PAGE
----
New Delhi: India has criticised the killing of an 82-year-old man due to his Ahmadi faith in Peshawar as a “sad reflection of the state of minorities in Pakistan”.
On Sunday, Mahboob Khan was shot dead as he stood at a bus terminal in the city of Peshawar. As per media reports, a spokesperson for the Ahmadiyya minority group claimed that he had been killed for his faith.
“One after another, Ahmadis are being targeted in Peshawar while the government has repeatedly failed to protect and stop the violence against the members of the Ahmadiyya Community,” the spokesman said in a statement. He stated that it was the fourth such killing in the last four months.
Four days later, the Indian foreign ministry spokesperson took cognisance of Mahboob Khan’s killing. “We have seen media reports of an 82-year-old Ahmadi man believed to have been shot and killed by some gunmen, apparently because of his faith, in Peshawar. This is, unfortunately, a sad reflection of the state of minorities in Pakistan,” said MEA spokesperson Anurag Srivastava at the weekly briefing.
He asserted that Pakistan has witnessed the “space for people from the minority community to practise their religion shrink continuously”. “We have been consistently raising the issue of the safety, security and well-being of minority communities with the Government of Pakistan,” added the Indian diplomat.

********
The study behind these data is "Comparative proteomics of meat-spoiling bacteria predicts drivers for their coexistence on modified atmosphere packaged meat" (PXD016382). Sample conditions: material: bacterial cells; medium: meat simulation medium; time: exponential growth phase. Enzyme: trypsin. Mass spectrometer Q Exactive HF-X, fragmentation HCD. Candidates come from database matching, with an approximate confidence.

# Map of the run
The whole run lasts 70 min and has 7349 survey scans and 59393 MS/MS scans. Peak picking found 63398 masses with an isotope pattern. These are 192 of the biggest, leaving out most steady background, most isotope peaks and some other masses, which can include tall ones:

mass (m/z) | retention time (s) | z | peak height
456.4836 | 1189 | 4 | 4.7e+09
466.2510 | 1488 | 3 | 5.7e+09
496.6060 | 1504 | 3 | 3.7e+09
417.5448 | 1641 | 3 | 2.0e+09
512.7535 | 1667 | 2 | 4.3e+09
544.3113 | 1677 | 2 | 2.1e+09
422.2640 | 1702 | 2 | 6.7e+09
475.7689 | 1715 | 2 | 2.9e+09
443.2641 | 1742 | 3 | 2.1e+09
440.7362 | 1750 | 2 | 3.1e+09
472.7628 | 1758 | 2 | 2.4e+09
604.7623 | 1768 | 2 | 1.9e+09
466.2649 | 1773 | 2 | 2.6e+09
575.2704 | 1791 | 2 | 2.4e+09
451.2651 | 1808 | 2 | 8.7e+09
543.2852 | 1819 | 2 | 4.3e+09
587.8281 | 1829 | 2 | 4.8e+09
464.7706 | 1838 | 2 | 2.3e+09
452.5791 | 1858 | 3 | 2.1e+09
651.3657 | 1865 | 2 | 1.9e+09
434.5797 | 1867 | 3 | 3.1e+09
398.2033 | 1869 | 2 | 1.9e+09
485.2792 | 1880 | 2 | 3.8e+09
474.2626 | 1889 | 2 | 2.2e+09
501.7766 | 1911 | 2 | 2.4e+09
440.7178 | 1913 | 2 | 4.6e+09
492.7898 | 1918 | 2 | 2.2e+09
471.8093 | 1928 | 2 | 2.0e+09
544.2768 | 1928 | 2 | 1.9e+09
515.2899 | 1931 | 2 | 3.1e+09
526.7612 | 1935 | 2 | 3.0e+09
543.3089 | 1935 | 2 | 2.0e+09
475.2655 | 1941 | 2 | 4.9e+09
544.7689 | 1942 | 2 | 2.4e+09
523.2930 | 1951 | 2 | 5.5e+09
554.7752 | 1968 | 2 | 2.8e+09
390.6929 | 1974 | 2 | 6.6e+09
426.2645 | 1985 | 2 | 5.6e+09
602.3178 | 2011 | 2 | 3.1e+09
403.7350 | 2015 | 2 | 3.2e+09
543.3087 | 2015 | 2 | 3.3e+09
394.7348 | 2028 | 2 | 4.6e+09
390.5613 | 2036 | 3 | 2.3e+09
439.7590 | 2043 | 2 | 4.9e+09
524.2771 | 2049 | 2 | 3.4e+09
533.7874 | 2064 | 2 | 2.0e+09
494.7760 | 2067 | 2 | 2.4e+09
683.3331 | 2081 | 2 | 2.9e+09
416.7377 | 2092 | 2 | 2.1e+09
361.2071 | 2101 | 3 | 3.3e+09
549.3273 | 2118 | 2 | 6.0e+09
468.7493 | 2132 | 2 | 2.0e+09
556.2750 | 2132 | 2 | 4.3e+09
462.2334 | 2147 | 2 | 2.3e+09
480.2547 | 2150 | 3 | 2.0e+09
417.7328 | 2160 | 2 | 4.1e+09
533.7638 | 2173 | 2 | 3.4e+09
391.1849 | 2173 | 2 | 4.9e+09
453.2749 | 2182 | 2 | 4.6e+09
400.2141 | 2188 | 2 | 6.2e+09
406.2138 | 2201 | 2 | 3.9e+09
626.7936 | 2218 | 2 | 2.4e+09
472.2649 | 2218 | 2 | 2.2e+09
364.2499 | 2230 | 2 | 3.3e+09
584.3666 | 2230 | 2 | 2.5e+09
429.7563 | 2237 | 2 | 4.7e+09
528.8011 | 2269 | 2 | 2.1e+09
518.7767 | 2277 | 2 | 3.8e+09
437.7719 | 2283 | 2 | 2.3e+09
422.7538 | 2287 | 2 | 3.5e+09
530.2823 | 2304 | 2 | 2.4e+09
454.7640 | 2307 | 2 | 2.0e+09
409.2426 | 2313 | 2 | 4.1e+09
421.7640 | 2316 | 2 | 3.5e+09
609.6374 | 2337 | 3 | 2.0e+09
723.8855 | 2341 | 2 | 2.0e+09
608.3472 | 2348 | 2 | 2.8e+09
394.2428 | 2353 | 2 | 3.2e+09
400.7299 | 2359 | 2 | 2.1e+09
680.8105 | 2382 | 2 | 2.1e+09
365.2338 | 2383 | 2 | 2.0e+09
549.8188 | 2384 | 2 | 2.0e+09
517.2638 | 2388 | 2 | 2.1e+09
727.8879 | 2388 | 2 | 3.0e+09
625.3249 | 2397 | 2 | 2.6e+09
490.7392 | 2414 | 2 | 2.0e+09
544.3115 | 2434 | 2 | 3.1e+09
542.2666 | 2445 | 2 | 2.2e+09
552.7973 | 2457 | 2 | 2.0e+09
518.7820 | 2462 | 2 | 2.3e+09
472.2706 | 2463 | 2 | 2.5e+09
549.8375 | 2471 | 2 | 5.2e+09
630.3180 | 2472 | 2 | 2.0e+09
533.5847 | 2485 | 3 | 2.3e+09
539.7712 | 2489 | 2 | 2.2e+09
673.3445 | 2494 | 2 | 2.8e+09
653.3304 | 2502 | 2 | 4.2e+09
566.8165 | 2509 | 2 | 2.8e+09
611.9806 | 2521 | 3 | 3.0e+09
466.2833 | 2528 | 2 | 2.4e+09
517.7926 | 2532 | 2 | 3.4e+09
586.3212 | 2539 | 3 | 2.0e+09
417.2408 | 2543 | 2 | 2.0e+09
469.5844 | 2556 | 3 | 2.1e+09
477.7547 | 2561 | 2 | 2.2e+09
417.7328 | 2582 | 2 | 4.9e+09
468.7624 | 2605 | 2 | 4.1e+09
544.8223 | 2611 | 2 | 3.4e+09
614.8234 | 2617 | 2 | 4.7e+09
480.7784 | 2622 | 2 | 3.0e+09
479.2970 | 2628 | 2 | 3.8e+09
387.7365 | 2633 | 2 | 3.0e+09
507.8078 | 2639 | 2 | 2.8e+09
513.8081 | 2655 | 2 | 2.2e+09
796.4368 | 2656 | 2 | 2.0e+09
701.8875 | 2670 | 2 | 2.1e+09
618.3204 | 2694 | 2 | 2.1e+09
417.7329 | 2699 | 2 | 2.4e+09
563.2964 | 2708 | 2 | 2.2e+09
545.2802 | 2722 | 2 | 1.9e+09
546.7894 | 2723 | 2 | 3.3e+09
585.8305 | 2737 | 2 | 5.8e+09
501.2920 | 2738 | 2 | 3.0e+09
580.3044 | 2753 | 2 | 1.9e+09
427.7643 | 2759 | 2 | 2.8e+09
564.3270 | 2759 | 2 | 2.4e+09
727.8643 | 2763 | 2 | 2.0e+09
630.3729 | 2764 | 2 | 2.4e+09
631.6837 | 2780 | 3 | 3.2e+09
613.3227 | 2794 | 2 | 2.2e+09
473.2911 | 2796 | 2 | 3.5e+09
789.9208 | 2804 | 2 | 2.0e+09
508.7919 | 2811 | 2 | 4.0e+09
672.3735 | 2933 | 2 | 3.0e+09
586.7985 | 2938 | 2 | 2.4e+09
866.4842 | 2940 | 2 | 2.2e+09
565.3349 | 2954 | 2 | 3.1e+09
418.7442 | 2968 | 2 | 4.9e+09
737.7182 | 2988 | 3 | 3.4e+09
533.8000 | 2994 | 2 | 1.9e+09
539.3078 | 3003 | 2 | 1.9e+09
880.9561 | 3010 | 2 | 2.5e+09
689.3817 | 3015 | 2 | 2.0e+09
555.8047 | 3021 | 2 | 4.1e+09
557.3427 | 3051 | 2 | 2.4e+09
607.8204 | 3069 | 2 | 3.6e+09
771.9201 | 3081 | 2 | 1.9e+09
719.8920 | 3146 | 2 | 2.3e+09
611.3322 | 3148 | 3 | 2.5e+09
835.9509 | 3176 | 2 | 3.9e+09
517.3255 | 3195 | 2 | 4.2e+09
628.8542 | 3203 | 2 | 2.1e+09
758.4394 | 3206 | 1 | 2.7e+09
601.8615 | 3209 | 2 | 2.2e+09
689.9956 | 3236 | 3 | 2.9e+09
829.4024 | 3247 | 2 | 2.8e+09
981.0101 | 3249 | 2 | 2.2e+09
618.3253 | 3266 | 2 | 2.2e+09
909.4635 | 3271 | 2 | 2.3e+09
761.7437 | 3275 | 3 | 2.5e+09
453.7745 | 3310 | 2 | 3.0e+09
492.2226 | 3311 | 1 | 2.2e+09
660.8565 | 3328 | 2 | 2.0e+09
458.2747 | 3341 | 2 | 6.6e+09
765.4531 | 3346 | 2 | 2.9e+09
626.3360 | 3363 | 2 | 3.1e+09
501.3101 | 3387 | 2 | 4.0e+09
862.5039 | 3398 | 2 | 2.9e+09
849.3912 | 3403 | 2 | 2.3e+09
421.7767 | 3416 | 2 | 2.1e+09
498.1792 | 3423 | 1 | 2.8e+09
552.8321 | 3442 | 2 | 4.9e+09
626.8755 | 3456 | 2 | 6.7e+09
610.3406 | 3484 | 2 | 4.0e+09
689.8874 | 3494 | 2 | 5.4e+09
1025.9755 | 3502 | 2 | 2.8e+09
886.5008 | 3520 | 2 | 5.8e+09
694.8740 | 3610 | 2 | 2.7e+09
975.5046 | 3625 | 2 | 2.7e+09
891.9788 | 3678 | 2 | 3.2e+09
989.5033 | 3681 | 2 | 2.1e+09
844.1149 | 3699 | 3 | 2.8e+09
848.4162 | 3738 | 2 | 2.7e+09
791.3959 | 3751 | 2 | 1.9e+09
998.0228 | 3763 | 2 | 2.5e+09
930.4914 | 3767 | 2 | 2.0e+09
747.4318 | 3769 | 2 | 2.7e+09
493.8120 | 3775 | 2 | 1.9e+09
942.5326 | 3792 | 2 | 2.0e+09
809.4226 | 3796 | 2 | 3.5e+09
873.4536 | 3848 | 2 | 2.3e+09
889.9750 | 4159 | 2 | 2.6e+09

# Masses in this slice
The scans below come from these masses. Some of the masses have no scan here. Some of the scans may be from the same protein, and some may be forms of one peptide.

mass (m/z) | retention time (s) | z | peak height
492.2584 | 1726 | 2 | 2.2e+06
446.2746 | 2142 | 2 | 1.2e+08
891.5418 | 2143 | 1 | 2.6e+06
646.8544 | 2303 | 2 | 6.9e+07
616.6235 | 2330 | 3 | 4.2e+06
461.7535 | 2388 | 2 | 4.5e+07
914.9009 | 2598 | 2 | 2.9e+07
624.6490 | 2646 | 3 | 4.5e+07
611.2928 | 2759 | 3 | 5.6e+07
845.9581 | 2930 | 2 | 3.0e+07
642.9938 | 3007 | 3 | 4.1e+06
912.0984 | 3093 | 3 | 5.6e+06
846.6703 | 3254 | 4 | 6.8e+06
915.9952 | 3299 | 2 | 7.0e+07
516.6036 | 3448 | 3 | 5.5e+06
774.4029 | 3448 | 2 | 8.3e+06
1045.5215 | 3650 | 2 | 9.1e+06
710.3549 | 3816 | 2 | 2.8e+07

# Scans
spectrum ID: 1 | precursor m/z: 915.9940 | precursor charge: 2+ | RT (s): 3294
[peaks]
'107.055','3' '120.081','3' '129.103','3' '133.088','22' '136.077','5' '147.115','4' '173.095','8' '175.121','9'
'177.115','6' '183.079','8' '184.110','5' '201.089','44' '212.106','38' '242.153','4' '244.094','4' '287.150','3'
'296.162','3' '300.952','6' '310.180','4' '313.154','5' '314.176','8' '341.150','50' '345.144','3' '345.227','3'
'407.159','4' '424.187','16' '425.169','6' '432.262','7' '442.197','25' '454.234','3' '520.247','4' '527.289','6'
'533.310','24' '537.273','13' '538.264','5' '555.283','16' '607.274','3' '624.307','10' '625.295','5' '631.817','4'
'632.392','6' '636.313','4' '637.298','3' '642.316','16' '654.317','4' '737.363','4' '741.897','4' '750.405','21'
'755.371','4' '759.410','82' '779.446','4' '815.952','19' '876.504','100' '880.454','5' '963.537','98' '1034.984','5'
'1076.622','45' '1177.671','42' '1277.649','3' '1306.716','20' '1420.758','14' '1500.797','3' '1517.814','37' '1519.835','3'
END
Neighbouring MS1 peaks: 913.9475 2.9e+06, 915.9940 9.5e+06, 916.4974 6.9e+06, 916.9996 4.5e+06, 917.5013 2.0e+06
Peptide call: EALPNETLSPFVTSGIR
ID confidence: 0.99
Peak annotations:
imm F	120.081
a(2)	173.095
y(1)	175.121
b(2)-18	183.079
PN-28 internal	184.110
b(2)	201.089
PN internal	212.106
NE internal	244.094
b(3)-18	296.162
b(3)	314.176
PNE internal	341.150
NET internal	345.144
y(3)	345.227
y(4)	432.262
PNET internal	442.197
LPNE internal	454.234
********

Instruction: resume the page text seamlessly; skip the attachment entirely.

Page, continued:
Over the years, India has been raising the issue of sectarian persecution of minorities in Pakistan, referring to Ahmadiyyas and Ismailis, at various platforms of the United Nations. This has usually been in ‘Right to Replies’ – counter-statements to criticism from Pakistani delegates – at various platforms of the United Nations.
The Indian government has also repeatedly raised the issue of persecution of Sikh and Hindus in Pakistan. It has usually reacted strongly whenever specific reports of abduction and forced conversion of Hindu and Sikh girls are brought to light.
Earlier on Wednesday, UK Prime Minister Boris Johnson had also urged Pakistan to guarantee the “fundamental rights of its citizens” during a parliamentary session, in response to a question from a member of parliament who raised the killing of the Ahmadis in Pakistan.